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We Are the Body of Christ (4 of 4)
Series: We Are The Church
For as in one body we have many members, and the members do not all have the same function, so we, though many, are one body in Christ, and individually members of one another (Rom. 12:4-5).
When we read about a ‘‘church’’ in the Bible, ‘‘church’’ never refers to a building. The Greek word that’s translated ‘‘church’’ is ekklesia, which literally means ‘‘assembly,’’ or ‘‘gathering.’’ A church building is where a church meets. We are the church.
In this sermon series, we’re examining four NT metaphors for the church (family, temple, bride, body).
[Read Romans 12:1-8.]
CHURCH IS NOT OPTIONAL
We’re sometimes guilty of downplaying our Christian duties. It’s sometimes said, ‘‘You don’t need to go to church to be a Christian.’’ It’s true that we aren’t saved by going to church, but there’s a clear statement in Scripture that says Christians must meet together: ‘‘not neglecting to meet together’’ (Heb. 10:25). So church isn’t optional.
Watching a church service on TV or the internet is not an acceptable substitute for being a part of a church. The Christian life is meant to be lived alongside other Christians.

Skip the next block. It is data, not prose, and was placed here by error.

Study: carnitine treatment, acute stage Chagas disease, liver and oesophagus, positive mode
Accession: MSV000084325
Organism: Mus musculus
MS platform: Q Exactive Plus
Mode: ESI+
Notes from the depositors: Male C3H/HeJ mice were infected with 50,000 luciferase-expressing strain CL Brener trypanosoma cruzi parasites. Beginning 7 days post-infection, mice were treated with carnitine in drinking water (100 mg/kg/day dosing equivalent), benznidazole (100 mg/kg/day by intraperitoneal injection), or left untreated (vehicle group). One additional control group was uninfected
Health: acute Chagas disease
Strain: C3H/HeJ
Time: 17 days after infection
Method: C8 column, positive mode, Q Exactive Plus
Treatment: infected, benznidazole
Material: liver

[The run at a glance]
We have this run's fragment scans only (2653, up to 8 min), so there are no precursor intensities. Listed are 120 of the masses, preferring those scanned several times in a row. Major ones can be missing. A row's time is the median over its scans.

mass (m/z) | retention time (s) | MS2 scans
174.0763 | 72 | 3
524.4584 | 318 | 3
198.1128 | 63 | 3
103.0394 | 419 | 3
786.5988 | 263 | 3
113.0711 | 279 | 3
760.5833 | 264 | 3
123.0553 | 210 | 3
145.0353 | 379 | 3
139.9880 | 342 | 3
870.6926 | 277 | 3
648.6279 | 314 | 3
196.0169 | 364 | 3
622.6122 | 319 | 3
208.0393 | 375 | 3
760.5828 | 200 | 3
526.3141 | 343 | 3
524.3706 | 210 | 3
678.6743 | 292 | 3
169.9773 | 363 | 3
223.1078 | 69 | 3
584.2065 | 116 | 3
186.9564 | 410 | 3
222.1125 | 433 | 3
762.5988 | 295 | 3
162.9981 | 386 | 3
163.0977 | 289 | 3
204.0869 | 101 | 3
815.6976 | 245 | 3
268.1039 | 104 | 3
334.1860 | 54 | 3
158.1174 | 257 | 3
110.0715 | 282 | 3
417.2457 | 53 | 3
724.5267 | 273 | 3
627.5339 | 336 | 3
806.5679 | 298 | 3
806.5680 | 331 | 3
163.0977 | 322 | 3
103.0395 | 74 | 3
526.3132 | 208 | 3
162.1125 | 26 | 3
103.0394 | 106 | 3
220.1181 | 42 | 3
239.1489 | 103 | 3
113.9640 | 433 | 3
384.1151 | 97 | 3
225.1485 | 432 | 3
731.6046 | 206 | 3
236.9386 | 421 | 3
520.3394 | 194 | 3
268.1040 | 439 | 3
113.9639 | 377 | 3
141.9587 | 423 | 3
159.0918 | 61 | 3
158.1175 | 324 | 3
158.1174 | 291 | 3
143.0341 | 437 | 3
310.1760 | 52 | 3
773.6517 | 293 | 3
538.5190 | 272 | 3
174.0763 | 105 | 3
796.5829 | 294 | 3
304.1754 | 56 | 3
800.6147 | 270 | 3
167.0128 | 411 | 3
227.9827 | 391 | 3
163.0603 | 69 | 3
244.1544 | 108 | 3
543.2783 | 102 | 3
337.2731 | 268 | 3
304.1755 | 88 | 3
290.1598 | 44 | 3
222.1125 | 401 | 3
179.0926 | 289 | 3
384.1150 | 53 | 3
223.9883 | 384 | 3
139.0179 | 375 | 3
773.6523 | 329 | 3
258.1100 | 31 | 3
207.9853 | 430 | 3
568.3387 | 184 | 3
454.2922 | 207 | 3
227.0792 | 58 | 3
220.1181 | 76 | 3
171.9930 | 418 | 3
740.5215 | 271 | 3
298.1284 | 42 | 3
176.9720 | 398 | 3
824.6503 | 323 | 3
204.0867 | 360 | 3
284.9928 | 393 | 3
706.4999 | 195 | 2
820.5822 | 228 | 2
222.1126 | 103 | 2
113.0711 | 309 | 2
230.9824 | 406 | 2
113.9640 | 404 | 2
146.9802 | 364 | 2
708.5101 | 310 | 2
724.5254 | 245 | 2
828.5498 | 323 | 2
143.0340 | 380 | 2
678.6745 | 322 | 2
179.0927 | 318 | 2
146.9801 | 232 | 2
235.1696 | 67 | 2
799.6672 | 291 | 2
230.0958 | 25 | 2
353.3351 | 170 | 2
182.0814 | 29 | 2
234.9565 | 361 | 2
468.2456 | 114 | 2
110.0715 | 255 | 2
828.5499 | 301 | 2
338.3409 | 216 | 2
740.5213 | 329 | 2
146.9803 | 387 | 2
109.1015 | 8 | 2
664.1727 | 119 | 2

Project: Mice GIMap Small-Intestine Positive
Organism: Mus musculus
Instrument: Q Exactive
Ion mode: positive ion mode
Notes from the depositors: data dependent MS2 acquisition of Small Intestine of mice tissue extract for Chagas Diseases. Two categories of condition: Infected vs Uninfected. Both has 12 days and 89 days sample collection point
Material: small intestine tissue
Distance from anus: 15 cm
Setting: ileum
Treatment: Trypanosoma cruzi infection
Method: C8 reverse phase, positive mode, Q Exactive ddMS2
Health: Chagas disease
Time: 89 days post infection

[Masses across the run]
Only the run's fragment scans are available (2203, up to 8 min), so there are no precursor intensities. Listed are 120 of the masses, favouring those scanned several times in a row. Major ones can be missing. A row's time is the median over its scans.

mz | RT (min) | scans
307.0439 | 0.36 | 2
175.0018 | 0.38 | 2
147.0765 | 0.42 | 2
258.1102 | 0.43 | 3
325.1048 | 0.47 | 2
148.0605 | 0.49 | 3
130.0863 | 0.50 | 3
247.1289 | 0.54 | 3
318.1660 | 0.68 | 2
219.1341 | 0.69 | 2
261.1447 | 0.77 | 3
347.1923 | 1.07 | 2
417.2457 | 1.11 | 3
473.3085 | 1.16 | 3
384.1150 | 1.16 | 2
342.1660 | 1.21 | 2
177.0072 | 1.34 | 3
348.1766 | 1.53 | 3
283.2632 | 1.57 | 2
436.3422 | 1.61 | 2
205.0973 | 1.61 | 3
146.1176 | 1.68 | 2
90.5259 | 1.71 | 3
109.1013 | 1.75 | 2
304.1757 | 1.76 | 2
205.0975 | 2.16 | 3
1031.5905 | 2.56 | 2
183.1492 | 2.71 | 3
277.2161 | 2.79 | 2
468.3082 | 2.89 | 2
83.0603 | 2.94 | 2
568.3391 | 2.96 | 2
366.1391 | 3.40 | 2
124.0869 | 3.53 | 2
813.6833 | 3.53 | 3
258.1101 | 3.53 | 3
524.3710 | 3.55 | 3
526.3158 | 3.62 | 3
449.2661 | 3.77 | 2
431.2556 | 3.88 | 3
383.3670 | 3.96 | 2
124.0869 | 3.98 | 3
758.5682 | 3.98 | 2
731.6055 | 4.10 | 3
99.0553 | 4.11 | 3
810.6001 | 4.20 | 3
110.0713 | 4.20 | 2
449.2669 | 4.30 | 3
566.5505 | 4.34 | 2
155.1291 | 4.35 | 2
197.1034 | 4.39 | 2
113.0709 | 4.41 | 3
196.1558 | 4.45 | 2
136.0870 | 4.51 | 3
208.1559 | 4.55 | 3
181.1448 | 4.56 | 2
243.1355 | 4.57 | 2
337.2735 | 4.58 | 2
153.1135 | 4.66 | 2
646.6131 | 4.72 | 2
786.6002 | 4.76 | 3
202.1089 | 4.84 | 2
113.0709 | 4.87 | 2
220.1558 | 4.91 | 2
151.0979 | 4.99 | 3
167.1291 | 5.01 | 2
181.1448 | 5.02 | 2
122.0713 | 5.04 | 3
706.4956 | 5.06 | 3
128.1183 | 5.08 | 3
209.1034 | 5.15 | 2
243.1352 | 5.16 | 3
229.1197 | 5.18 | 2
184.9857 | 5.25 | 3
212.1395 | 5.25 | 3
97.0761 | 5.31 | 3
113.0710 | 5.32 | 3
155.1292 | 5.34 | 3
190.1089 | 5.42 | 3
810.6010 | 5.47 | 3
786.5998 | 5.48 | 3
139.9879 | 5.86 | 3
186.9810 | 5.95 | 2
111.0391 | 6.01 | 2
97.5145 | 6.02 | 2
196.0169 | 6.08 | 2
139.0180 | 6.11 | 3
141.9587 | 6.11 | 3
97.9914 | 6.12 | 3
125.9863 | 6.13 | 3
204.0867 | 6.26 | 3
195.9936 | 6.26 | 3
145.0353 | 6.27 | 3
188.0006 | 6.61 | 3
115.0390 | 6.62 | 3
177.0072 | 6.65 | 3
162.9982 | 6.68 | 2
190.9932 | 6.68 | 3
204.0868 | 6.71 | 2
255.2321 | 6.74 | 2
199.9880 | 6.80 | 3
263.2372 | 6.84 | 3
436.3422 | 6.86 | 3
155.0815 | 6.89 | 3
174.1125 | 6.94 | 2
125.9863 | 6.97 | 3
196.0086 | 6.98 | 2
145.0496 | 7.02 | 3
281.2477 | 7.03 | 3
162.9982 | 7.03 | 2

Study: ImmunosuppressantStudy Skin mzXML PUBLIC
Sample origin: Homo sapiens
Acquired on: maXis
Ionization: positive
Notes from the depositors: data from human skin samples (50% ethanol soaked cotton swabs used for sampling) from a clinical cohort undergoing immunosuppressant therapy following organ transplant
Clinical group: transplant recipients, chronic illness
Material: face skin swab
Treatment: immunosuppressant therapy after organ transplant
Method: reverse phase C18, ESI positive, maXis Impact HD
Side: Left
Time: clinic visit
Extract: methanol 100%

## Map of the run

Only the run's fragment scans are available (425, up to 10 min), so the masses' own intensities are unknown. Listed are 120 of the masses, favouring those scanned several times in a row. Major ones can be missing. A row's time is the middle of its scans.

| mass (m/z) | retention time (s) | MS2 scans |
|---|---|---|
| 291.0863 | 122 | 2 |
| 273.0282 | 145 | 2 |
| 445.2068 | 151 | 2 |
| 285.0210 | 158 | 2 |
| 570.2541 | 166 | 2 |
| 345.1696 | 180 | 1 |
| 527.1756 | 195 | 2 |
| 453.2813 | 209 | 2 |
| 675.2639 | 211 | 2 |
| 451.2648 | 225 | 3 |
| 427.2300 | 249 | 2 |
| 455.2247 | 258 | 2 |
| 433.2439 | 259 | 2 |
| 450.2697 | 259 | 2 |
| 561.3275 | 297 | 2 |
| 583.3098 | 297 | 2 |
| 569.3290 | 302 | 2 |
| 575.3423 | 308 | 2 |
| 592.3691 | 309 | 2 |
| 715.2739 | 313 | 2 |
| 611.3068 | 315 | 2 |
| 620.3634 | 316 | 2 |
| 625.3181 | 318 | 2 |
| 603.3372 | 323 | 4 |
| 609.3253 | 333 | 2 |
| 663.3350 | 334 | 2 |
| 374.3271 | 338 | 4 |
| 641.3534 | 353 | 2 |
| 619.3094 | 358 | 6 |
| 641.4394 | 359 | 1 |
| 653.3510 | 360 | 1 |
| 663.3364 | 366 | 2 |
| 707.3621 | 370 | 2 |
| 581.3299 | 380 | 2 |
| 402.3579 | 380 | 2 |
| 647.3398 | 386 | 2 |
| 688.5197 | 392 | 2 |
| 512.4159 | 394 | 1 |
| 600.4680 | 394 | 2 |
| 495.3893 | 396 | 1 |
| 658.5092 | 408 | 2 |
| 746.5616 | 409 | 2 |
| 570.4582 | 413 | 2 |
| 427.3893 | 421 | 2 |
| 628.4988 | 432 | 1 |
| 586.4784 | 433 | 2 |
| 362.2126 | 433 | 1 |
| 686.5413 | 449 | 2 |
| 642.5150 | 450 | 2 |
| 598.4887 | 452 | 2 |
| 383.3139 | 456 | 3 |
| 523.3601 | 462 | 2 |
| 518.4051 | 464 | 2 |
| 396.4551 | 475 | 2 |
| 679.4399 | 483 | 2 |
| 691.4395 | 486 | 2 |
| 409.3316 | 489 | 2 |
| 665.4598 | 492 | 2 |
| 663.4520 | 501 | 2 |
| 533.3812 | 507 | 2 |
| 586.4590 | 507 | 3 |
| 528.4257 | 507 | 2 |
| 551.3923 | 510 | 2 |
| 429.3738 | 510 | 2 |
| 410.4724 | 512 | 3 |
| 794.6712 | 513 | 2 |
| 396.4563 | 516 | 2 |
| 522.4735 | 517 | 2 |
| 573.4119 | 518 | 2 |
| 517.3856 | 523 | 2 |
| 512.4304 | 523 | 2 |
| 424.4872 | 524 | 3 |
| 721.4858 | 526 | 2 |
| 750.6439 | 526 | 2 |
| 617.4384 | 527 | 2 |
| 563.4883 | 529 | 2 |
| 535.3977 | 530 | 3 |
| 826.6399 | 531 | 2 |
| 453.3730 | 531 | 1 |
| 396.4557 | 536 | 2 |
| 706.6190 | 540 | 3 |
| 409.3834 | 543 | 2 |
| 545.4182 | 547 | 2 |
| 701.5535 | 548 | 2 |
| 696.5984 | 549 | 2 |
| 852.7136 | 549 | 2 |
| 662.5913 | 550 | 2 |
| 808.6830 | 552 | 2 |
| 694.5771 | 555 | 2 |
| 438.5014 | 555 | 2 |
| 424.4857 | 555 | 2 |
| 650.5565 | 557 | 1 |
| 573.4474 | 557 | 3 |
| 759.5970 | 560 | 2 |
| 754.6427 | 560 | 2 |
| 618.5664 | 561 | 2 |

LIKE PARTS OF A BODY
The apostle Paul writes that the church is like a body, and the members of the church are like parts of a body. How are church members like parts of a body?
1. As all the parts of a body are joined together to make one body, we all are joined together to make ONE CHURCH.
Paul writes, ‘‘We, though many, are one body’’ (v. 5). We are joined together as one body because we are ‘‘in Christ’’ (v. 5). Faith in Christ unites us not only to Christ, but to one another. But when any group of people get together - even Christians - disagreements happen. [Talk about a recent example of sibling rivalry.] We naturally have self-centered hearts. Paul writes, ‘‘I say to everyone among you not to think of himself mo ...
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